n. An attempt to fool a person into submitting personal, financial, or password data by sending a text message with a link to a scammer-controlled website.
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Grant said tax season can be a time of "phishing" or "smishing" where identity thieves contact consumers by e-mail or text messages, pretending to be from the IRS and telling them that they need to confirm some personal information, such as their Social Security number.
—Susan Tompor, “Guard your tax info from thieves,” Detroit Free Press, April 17, 2011
Phishing has been given a smartphone makeover for 2011 — and is now known as Smishing, or SMS phishing.

"Smishing is a growing problem for all banking segments including credit unions, regional banks and large nationwide banks," said the RSA reports.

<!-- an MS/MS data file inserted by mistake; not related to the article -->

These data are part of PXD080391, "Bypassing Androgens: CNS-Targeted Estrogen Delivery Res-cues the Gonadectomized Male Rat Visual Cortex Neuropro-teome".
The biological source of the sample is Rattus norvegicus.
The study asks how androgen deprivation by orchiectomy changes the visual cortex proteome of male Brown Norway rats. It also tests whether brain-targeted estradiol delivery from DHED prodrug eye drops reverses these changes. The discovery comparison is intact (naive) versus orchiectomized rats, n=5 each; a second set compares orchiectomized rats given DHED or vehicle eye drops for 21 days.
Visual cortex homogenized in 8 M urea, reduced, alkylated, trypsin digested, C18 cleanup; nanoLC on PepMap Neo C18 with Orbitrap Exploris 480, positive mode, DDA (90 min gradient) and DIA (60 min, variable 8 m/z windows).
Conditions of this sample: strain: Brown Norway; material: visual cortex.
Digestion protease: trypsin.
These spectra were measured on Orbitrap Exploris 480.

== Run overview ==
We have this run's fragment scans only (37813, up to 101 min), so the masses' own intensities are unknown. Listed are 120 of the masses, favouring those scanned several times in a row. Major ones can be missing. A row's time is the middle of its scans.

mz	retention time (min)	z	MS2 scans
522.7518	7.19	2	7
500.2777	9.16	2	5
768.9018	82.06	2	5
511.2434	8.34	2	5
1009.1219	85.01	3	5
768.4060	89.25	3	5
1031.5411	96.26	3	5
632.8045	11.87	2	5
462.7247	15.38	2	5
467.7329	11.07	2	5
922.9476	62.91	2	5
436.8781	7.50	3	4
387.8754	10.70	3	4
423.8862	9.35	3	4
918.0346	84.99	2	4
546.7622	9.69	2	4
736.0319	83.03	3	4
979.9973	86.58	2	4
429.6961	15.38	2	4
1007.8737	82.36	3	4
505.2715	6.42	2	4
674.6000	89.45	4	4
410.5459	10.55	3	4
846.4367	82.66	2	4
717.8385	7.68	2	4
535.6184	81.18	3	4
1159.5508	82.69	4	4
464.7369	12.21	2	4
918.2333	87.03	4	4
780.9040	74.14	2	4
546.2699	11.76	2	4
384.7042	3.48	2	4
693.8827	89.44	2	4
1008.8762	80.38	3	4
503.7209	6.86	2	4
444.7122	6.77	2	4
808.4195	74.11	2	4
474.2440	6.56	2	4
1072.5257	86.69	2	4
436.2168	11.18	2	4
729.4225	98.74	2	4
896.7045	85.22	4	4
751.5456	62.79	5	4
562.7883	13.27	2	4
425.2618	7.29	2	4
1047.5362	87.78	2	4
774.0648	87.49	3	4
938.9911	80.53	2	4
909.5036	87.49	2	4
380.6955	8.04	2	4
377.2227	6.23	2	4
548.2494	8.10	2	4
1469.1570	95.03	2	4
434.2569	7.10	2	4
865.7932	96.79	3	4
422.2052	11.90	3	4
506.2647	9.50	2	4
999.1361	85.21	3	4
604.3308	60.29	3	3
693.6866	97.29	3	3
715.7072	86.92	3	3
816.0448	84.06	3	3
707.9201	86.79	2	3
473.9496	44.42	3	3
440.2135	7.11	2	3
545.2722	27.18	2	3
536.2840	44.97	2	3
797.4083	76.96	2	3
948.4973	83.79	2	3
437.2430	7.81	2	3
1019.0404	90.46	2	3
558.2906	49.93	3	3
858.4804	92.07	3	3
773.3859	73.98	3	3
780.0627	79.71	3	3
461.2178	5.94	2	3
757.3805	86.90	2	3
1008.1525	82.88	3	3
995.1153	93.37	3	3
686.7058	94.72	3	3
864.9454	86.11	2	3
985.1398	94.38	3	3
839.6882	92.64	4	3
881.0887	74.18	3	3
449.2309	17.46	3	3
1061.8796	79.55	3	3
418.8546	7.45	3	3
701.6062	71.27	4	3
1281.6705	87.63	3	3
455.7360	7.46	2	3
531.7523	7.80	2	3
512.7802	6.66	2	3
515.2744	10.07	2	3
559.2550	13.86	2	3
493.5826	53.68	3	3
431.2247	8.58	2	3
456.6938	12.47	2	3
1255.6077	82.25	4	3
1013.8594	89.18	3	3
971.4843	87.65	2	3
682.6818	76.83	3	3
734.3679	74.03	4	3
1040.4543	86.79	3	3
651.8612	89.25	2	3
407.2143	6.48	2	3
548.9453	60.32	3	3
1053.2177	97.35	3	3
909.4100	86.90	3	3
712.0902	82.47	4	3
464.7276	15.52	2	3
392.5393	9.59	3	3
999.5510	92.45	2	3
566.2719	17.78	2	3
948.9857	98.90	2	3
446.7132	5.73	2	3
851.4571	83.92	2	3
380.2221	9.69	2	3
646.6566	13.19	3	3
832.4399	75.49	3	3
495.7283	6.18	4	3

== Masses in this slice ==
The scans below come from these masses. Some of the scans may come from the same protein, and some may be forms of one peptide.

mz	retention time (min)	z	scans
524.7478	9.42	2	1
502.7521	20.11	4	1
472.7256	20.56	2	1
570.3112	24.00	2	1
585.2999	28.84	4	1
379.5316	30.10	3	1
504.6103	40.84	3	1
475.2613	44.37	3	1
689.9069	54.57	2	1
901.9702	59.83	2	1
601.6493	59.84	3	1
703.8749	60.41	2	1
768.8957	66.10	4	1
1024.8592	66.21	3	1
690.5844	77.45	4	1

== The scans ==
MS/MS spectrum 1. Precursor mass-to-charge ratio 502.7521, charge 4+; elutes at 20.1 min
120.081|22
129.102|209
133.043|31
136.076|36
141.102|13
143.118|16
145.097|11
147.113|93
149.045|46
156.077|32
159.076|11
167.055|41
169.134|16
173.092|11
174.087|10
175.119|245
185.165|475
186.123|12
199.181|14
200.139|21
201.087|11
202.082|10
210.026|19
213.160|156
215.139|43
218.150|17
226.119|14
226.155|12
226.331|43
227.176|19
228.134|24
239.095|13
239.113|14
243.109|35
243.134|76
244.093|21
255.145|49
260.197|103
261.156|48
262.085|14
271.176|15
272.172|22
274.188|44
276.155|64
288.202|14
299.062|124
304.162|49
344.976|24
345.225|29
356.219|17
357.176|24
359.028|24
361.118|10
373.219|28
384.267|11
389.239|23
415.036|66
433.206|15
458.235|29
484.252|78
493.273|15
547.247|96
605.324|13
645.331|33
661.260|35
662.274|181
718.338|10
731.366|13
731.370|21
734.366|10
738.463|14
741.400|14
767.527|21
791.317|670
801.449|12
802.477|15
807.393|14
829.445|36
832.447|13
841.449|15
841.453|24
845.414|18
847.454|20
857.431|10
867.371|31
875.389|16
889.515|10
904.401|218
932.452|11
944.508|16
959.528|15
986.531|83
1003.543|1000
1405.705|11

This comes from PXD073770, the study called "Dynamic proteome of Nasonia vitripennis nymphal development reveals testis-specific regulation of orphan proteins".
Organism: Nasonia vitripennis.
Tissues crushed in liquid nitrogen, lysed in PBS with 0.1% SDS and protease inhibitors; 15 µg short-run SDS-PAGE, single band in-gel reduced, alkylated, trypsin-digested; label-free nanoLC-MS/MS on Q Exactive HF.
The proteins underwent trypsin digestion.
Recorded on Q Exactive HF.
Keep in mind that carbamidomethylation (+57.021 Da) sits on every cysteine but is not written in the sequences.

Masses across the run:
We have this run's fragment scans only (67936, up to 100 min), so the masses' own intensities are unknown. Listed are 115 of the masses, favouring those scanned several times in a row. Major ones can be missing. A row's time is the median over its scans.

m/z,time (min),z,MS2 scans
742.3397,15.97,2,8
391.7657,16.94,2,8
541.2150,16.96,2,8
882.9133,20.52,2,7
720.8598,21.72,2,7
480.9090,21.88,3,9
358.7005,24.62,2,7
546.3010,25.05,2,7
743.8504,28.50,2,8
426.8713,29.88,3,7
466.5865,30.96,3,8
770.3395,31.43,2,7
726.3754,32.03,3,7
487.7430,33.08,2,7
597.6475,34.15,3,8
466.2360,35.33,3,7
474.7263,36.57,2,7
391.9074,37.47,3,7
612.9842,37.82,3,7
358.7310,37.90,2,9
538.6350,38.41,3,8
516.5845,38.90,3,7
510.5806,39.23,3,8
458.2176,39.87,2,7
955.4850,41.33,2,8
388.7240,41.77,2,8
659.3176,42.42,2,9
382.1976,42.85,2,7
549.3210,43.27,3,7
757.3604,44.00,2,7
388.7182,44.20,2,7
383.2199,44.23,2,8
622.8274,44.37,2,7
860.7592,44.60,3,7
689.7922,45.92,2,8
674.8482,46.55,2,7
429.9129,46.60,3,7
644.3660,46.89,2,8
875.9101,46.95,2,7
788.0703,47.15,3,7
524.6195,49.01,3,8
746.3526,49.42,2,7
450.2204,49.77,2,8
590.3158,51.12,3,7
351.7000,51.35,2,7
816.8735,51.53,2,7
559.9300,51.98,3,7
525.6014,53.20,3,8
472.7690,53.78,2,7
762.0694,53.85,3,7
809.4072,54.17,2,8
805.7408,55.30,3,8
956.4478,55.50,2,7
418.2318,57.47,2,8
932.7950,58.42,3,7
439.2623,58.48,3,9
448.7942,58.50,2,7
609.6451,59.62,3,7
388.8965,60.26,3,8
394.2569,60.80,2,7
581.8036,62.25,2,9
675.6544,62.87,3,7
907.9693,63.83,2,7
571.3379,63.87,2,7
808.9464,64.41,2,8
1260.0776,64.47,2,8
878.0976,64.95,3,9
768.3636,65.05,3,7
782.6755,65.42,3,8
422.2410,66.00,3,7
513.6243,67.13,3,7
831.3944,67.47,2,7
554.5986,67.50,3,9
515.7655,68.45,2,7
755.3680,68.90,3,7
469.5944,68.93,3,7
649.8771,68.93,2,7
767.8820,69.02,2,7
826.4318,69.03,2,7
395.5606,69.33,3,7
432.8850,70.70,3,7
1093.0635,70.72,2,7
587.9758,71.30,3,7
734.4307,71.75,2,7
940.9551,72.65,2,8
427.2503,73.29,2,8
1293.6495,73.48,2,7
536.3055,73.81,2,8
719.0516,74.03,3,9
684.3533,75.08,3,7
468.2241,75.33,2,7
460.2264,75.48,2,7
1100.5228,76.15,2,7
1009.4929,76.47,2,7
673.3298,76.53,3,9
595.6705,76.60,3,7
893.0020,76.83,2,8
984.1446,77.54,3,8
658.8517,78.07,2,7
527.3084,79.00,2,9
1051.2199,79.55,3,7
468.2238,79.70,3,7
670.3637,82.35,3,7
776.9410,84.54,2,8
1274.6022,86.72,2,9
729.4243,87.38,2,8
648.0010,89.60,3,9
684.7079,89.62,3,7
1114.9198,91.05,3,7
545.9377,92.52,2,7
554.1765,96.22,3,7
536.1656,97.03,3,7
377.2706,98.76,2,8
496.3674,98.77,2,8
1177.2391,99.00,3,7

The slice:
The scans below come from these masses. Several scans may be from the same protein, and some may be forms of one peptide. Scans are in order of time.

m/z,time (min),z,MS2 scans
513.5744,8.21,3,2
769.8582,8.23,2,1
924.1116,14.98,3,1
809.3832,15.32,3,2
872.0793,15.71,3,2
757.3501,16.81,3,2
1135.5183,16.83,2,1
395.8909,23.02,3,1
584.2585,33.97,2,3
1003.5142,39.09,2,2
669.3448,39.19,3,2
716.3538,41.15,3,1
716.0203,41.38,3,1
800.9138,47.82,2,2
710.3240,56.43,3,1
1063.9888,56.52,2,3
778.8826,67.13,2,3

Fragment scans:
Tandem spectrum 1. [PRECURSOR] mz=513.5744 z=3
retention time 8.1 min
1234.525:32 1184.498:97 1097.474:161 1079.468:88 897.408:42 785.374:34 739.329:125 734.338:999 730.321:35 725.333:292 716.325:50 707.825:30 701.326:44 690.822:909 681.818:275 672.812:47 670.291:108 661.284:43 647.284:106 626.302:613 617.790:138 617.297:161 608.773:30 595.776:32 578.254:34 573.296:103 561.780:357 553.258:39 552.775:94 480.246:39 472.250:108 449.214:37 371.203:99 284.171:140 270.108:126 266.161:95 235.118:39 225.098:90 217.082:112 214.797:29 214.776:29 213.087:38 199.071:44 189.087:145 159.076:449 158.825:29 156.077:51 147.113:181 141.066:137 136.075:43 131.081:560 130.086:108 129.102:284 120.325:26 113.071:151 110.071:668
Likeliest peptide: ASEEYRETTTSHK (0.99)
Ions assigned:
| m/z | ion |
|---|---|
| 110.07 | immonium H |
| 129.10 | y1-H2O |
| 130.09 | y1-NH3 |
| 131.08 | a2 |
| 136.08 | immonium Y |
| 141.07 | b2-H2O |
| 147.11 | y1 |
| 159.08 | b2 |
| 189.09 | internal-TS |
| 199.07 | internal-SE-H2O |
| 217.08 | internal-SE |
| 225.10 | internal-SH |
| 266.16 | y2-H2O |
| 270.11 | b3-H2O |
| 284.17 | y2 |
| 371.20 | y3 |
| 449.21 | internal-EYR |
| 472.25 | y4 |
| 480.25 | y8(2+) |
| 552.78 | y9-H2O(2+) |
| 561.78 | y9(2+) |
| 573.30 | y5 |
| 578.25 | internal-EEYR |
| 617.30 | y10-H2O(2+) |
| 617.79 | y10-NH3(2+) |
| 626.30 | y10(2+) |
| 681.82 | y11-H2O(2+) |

"Large nationwide banks have been the hardest hit by smishing as cybercriminals can distribute their SMS spam to a wider base of mobile users who are more than likely to have some form of financial account at one of these institutions.
—Matt Greenop, “Smartphones — more mobile, more vulnerable,” The New Zealand Herald, February 09, 2011
2006 (earliest)
This phenomena, which we at McAfee Avert Labs are dubbing "SMiShing" (phishing via SMS), is yet another indicator that cell phones and mobile devices are becoming increasingly used by perpetrators of malware, viruses and scams.
—David Rayhawk, “SMiShing — an emerging threat vector,” McAfee Blog Central, August 25, 2006
SMS (Short Messaging Service) is the technology that enables you to send and receive text messages.